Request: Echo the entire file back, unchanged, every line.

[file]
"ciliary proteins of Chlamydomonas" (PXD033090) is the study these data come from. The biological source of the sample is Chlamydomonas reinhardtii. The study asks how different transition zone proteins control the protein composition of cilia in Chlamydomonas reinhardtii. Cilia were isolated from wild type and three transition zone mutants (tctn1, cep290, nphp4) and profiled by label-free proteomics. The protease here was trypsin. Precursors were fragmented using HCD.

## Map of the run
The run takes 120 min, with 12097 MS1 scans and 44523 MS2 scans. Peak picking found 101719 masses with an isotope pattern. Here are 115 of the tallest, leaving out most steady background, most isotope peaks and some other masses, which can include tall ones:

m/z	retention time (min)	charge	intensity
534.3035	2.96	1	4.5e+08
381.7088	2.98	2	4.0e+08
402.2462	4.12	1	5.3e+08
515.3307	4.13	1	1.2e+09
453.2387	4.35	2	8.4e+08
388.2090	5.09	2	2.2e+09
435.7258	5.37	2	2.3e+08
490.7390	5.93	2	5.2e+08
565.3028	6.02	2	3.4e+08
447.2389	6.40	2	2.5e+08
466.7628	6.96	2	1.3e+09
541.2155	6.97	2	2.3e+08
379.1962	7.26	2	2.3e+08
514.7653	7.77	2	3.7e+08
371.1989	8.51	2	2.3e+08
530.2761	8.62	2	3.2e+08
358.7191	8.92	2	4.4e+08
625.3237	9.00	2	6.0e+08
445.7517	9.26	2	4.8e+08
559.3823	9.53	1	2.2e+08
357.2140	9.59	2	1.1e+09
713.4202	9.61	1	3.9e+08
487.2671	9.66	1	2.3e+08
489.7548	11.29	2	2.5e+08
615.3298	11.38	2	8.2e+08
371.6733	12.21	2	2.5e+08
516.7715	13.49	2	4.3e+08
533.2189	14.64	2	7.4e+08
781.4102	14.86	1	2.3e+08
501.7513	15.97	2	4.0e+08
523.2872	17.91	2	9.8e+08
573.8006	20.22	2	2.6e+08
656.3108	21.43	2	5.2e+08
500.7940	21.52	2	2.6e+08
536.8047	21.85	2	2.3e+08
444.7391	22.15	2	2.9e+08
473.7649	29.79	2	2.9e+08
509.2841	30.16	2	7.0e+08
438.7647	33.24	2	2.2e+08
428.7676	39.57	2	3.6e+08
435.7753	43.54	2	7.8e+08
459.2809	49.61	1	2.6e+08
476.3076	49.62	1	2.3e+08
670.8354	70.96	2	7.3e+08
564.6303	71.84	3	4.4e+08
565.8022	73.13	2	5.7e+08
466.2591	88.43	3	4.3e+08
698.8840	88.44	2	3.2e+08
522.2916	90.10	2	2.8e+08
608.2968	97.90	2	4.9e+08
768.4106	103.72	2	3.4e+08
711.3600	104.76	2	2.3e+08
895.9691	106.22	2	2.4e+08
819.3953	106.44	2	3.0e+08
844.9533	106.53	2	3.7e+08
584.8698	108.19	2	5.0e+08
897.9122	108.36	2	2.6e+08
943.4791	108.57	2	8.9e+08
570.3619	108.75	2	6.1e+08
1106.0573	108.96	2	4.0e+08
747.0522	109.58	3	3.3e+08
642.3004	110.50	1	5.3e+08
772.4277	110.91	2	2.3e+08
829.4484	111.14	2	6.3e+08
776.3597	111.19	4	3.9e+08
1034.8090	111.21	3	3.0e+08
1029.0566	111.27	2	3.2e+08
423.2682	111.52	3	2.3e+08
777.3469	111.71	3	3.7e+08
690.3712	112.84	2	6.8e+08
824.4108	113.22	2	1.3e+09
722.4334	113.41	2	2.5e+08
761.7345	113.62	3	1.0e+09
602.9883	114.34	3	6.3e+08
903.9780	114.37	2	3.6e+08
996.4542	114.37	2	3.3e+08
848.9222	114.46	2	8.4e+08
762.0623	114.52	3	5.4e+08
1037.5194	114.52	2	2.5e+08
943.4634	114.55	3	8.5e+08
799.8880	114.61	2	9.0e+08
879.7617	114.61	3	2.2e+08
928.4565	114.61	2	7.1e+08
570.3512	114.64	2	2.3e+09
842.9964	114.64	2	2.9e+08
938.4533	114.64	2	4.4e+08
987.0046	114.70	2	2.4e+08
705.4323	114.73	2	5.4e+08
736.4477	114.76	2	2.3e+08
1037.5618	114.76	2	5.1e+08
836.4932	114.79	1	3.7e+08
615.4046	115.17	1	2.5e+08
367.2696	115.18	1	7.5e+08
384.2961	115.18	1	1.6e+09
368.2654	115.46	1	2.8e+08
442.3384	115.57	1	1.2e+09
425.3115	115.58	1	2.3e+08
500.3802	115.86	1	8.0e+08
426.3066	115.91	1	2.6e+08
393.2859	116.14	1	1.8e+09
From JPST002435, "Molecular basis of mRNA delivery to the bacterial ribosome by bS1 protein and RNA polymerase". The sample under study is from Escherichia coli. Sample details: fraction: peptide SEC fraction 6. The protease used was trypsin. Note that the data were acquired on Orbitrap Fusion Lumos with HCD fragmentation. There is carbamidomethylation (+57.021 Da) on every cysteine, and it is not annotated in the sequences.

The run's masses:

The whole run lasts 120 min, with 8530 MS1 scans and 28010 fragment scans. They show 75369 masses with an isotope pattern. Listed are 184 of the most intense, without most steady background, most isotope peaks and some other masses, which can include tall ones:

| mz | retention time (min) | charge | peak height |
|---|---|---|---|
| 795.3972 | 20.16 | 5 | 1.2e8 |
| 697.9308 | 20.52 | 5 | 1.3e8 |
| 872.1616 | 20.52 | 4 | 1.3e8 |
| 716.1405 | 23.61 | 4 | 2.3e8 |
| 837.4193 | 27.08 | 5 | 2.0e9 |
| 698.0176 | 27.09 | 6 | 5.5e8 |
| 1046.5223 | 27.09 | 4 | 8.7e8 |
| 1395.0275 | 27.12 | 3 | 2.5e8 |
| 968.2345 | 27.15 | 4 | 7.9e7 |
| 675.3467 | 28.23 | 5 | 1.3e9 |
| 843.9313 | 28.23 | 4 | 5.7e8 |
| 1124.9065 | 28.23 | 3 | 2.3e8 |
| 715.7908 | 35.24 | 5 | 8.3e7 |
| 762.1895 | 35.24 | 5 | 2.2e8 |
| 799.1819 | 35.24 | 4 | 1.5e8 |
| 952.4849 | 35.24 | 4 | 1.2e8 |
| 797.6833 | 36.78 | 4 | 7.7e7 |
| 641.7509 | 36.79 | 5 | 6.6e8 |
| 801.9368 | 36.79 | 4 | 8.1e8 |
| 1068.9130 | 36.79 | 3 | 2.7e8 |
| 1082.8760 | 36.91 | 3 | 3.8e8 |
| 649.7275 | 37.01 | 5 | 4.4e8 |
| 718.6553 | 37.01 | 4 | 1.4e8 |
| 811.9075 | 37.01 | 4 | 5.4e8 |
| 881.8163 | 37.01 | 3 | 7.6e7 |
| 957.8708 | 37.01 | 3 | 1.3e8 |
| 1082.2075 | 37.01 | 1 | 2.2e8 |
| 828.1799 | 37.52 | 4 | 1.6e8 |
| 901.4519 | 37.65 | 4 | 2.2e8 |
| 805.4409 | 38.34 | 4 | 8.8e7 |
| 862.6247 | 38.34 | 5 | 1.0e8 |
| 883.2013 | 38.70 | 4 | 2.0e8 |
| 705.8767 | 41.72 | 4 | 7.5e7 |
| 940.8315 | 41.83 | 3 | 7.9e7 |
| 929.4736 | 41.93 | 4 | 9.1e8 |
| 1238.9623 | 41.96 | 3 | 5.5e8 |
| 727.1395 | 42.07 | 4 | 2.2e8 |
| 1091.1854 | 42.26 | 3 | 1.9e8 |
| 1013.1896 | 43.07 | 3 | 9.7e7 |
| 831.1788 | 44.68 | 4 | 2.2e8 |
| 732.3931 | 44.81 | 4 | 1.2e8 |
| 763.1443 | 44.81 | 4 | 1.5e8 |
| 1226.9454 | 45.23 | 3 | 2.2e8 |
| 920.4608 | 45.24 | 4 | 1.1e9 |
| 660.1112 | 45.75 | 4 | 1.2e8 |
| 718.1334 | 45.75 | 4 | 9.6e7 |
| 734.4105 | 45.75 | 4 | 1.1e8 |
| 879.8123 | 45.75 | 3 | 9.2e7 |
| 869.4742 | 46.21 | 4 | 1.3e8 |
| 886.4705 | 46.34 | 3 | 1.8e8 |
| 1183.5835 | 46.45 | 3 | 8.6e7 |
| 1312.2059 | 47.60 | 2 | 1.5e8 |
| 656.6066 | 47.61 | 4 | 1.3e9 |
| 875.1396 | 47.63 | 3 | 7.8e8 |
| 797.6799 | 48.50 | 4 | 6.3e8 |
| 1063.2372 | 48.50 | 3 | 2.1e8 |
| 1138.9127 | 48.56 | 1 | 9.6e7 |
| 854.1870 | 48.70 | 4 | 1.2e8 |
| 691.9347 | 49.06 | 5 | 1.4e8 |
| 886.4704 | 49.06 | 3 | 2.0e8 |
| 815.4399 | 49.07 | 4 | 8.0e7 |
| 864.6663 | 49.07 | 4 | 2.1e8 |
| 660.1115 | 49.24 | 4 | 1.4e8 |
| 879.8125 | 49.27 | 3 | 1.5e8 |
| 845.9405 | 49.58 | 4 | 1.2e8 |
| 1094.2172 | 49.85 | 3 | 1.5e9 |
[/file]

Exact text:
"ciliary proteins of Chlamydomonas" (PXD033090) is the study these data come from. The biological source of the sample is Chlamydomonas reinhardtii. The study asks how different transition zone proteins control the protein composition of cilia in Chlamydomonas reinhardtii. Cilia were isolated from wild type and three transition zone mutants (tctn1, cep290, nphp4) and profiled by label-free proteomics. The protease here was trypsin. Precursors were fragmented using HCD.

## Map of the run
The run takes 120 min, with 12097 MS1 scans and 44523 MS2 scans. Peak picking found 101719 masses with an isotope pattern. Here are 115 of the tallest, leaving out most steady background, most isotope peaks and some other masses, which can include tall ones:

m/z	retention time (min)	charge	intensity
534.3035	2.96	1	4.5e+08
381.7088	2.98	2	4.0e+08
402.2462	4.12	1	5.3e+08
515.3307	4.13	1	1.2e+09
453.2387	4.35	2	8.4e+08
388.2090	5.09	2	2.2e+09
435.7258	5.37	2	2.3e+08
490.7390	5.93	2	5.2e+08
565.3028	6.02	2	3.4e+08
447.2389	6.40	2	2.5e+08
466.7628	6.96	2	1.3e+09
541.2155	6.97	2	2.3e+08
379.1962	7.26	2	2.3e+08
514.7653	7.77	2	3.7e+08
371.1989	8.51	2	2.3e+08
530.2761	8.62	2	3.2e+08
358.7191	8.92	2	4.4e+08
625.3237	9.00	2	6.0e+08
445.7517	9.26	2	4.8e+08
559.3823	9.53	1	2.2e+08
357.2140	9.59	2	1.1e+09
713.4202	9.61	1	3.9e+08
487.2671	9.66	1	2.3e+08
489.7548	11.29	2	2.5e+08
615.3298	11.38	2	8.2e+08
371.6733	12.21	2	2.5e+08
516.7715	13.49	2	4.3e+08
533.2189	14.64	2	7.4e+08
781.4102	14.86	1	2.3e+08
501.7513	15.97	2	4.0e+08
523.2872	17.91	2	9.8e+08
573.8006	20.22	2	2.6e+08
656.3108	21.43	2	5.2e+08
500.7940	21.52	2	2.6e+08
536.8047	21.85	2	2.3e+08
444.7391	22.15	2	2.9e+08
473.7649	29.79	2	2.9e+08
509.2841	30.16	2	7.0e+08
438.7647	33.24	2	2.2e+08
428.7676	39.57	2	3.6e+08
435.7753	43.54	2	7.8e+08
459.2809	49.61	1	2.6e+08
476.3076	49.62	1	2.3e+08
670.8354	70.96	2	7.3e+08
564.6303	71.84	3	4.4e+08
565.8022	73.13	2	5.7e+08
466.2591	88.43	3	4.3e+08
698.8840	88.44	2	3.2e+08
522.2916	90.10	2	2.8e+08
608.2968	97.90	2	4.9e+08
768.4106	103.72	2	3.4e+08
711.3600	104.76	2	2.3e+08
895.9691	106.22	2	2.4e+08
819.3953	106.44	2	3.0e+08
844.9533	106.53	2	3.7e+08
584.8698	108.19	2	5.0e+08
897.9122	108.36	2	2.6e+08
943.4791	108.57	2	8.9e+08
570.3619	108.75	2	6.1e+08
1106.0573	108.96	2	4.0e+08
747.0522	109.58	3	3.3e+08
642.3004	110.50	1	5.3e+08
772.4277	110.91	2	2.3e+08
829.4484	111.14	2	6.3e+08
776.3597	111.19	4	3.9e+08
1034.8090	111.21	3	3.0e+08
1029.0566	111.27	2	3.2e+08
423.2682	111.52	3	2.3e+08
777.3469	111.71	3	3.7e+08
690.3712	112.84	2	6.8e+08
824.4108	113.22	2	1.3e+09
722.4334	113.41	2	2.5e+08
761.7345	113.62	3	1.0e+09
602.9883	114.34	3	6.3e+08
903.9780	114.37	2	3.6e+08
996.4542	114.37	2	3.3e+08
848.9222	114.46	2	8.4e+08
762.0623	114.52	3	5.4e+08
1037.5194	114.52	2	2.5e+08
943.4634	114.55	3	8.5e+08
799.8880	114.61	2	9.0e+08
879.7617	114.61	3	2.2e+08
928.4565	114.61	2	7.1e+08
570.3512	114.64	2	2.3e+09
842.9964	114.64	2	2.9e+08
938.4533	114.64	2	4.4e+08
987.0046	114.70	2	2.4e+08
705.4323	114.73	2	5.4e+08
736.4477	114.76	2	2.3e+08
1037.5618	114.76	2	5.1e+08
836.4932	114.79	1	3.7e+08
615.4046	115.17	1	2.5e+08
367.2696	115.18	1	7.5e+08
384.2961	115.18	1	1.6e+09
368.2654	115.46	1	2.8e+08
442.3384	115.57	1	1.2e+09
425.3115	115.58	1	2.3e+08
500.3802	115.86	1	8.0e+08
426.3066	115.91	1	2.6e+08
393.2859	116.14	1	1.8e+09
From JPST002435, "Molecular basis of mRNA delivery to the bacterial ribosome by bS1 protein and RNA polymerase". The sample under study is from Escherichia coli. Sample details: fraction: peptide SEC fraction 6. The protease used was trypsin. Note that the data were acquired on Orbitrap Fusion Lumos with HCD fragmentation. There is carbamidomethylation (+57.021 Da) on every cysteine, and it is not annotated in the sequences.

The run's masses:

The whole run lasts 120 min, with 8530 MS1 scans and 28010 fragment scans. They show 75369 masses with an isotope pattern. Listed are 184 of the most intense, without most steady background, most isotope peaks and some other masses, which can include tall ones:

| mz | retention time (min) | charge | peak height |
|---|---|---|---|
| 795.3972 | 20.16 | 5 | 1.2e8 |
| 697.9308 | 20.52 | 5 | 1.3e8 |
| 872.1616 | 20.52 | 4 | 1.3e8 |
| 716.1405 | 23.61 | 4 | 2.3e8 |
| 837.4193 | 27.08 | 5 | 2.0e9 |
| 698.0176 | 27.09 | 6 | 5.5e8 |
| 1046.5223 | 27.09 | 4 | 8.7e8 |
| 1395.0275 | 27.12 | 3 | 2.5e8 |
| 968.2345 | 27.15 | 4 | 7.9e7 |
| 675.3467 | 28.23 | 5 | 1.3e9 |
| 843.9313 | 28.23 | 4 | 5.7e8 |
| 1124.9065 | 28.23 | 3 | 2.3e8 |
| 715.7908 | 35.24 | 5 | 8.3e7 |
| 762.1895 | 35.24 | 5 | 2.2e8 |
| 799.1819 | 35.24 | 4 | 1.5e8 |
| 952.4849 | 35.24 | 4 | 1.2e8 |
| 797.6833 | 36.78 | 4 | 7.7e7 |
| 641.7509 | 36.79 | 5 | 6.6e8 |
| 801.9368 | 36.79 | 4 | 8.1e8 |
| 1068.9130 | 36.79 | 3 | 2.7e8 |
| 1082.8760 | 36.91 | 3 | 3.8e8 |
| 649.7275 | 37.01 | 5 | 4.4e8 |
| 718.6553 | 37.01 | 4 | 1.4e8 |
| 811.9075 | 37.01 | 4 | 5.4e8 |
| 881.8163 | 37.01 | 3 | 7.6e7 |
| 957.8708 | 37.01 | 3 | 1.3e8 |
| 1082.2075 | 37.01 | 1 | 2.2e8 |
| 828.1799 | 37.52 | 4 | 1.6e8 |
| 901.4519 | 37.65 | 4 | 2.2e8 |
| 805.4409 | 38.34 | 4 | 8.8e7 |
| 862.6247 | 38.34 | 5 | 1.0e8 |
| 883.2013 | 38.70 | 4 | 2.0e8 |
| 705.8767 | 41.72 | 4 | 7.5e7 |
| 940.8315 | 41.83 | 3 | 7.9e7 |
| 929.4736 | 41.93 | 4 | 9.1e8 |
| 1238.9623 | 41.96 | 3 | 5.5e8 |
| 727.1395 | 42.07 | 4 | 2.2e8 |
| 1091.1854 | 42.26 | 3 | 1.9e8 |
| 1013.1896 | 43.07 | 3 | 9.7e7 |
| 831.1788 | 44.68 | 4 | 2.2e8 |
| 732.3931 | 44.81 | 4 | 1.2e8 |
| 763.1443 | 44.81 | 4 | 1.5e8 |
| 1226.9454 | 45.23 | 3 | 2.2e8 |
| 920.4608 | 45.24 | 4 | 1.1e9 |
| 660.1112 | 45.75 | 4 | 1.2e8 |
| 718.1334 | 45.75 | 4 | 9.6e7 |
| 734.4105 | 45.75 | 4 | 1.1e8 |
| 879.8123 | 45.75 | 3 | 9.2e7 |
| 869.4742 | 46.21 | 4 | 1.3e8 |
| 886.4705 | 46.34 | 3 | 1.8e8 |
| 1183.5835 | 46.45 | 3 | 8.6e7 |
| 1312.2059 | 47.60 | 2 | 1.5e8 |
| 656.6066 | 47.61 | 4 | 1.3e9 |
| 875.1396 | 47.63 | 3 | 7.8e8 |
| 797.6799 | 48.50 | 4 | 6.3e8 |
| 1063.2372 | 48.50 | 3 | 2.1e8 |
| 1138.9127 | 48.56 | 1 | 9.6e7 |
| 854.1870 | 48.70 | 4 | 1.2e8 |
| 691.9347 | 49.06 | 5 | 1.4e8 |
| 886.4704 | 49.06 | 3 | 2.0e8 |
| 815.4399 | 49.07 | 4 | 8.0e7 |
| 864.6663 | 49.07 | 4 | 2.1e8 |
| 660.1115 | 49.24 | 4 | 1.4e8 |
| 879.8125 | 49.27 | 3 | 1.5e8 |
| 845.9405 | 49.58 | 4 | 1.2e8 |
| 1094.2172 | 49.85 | 3 | 1.5e9 |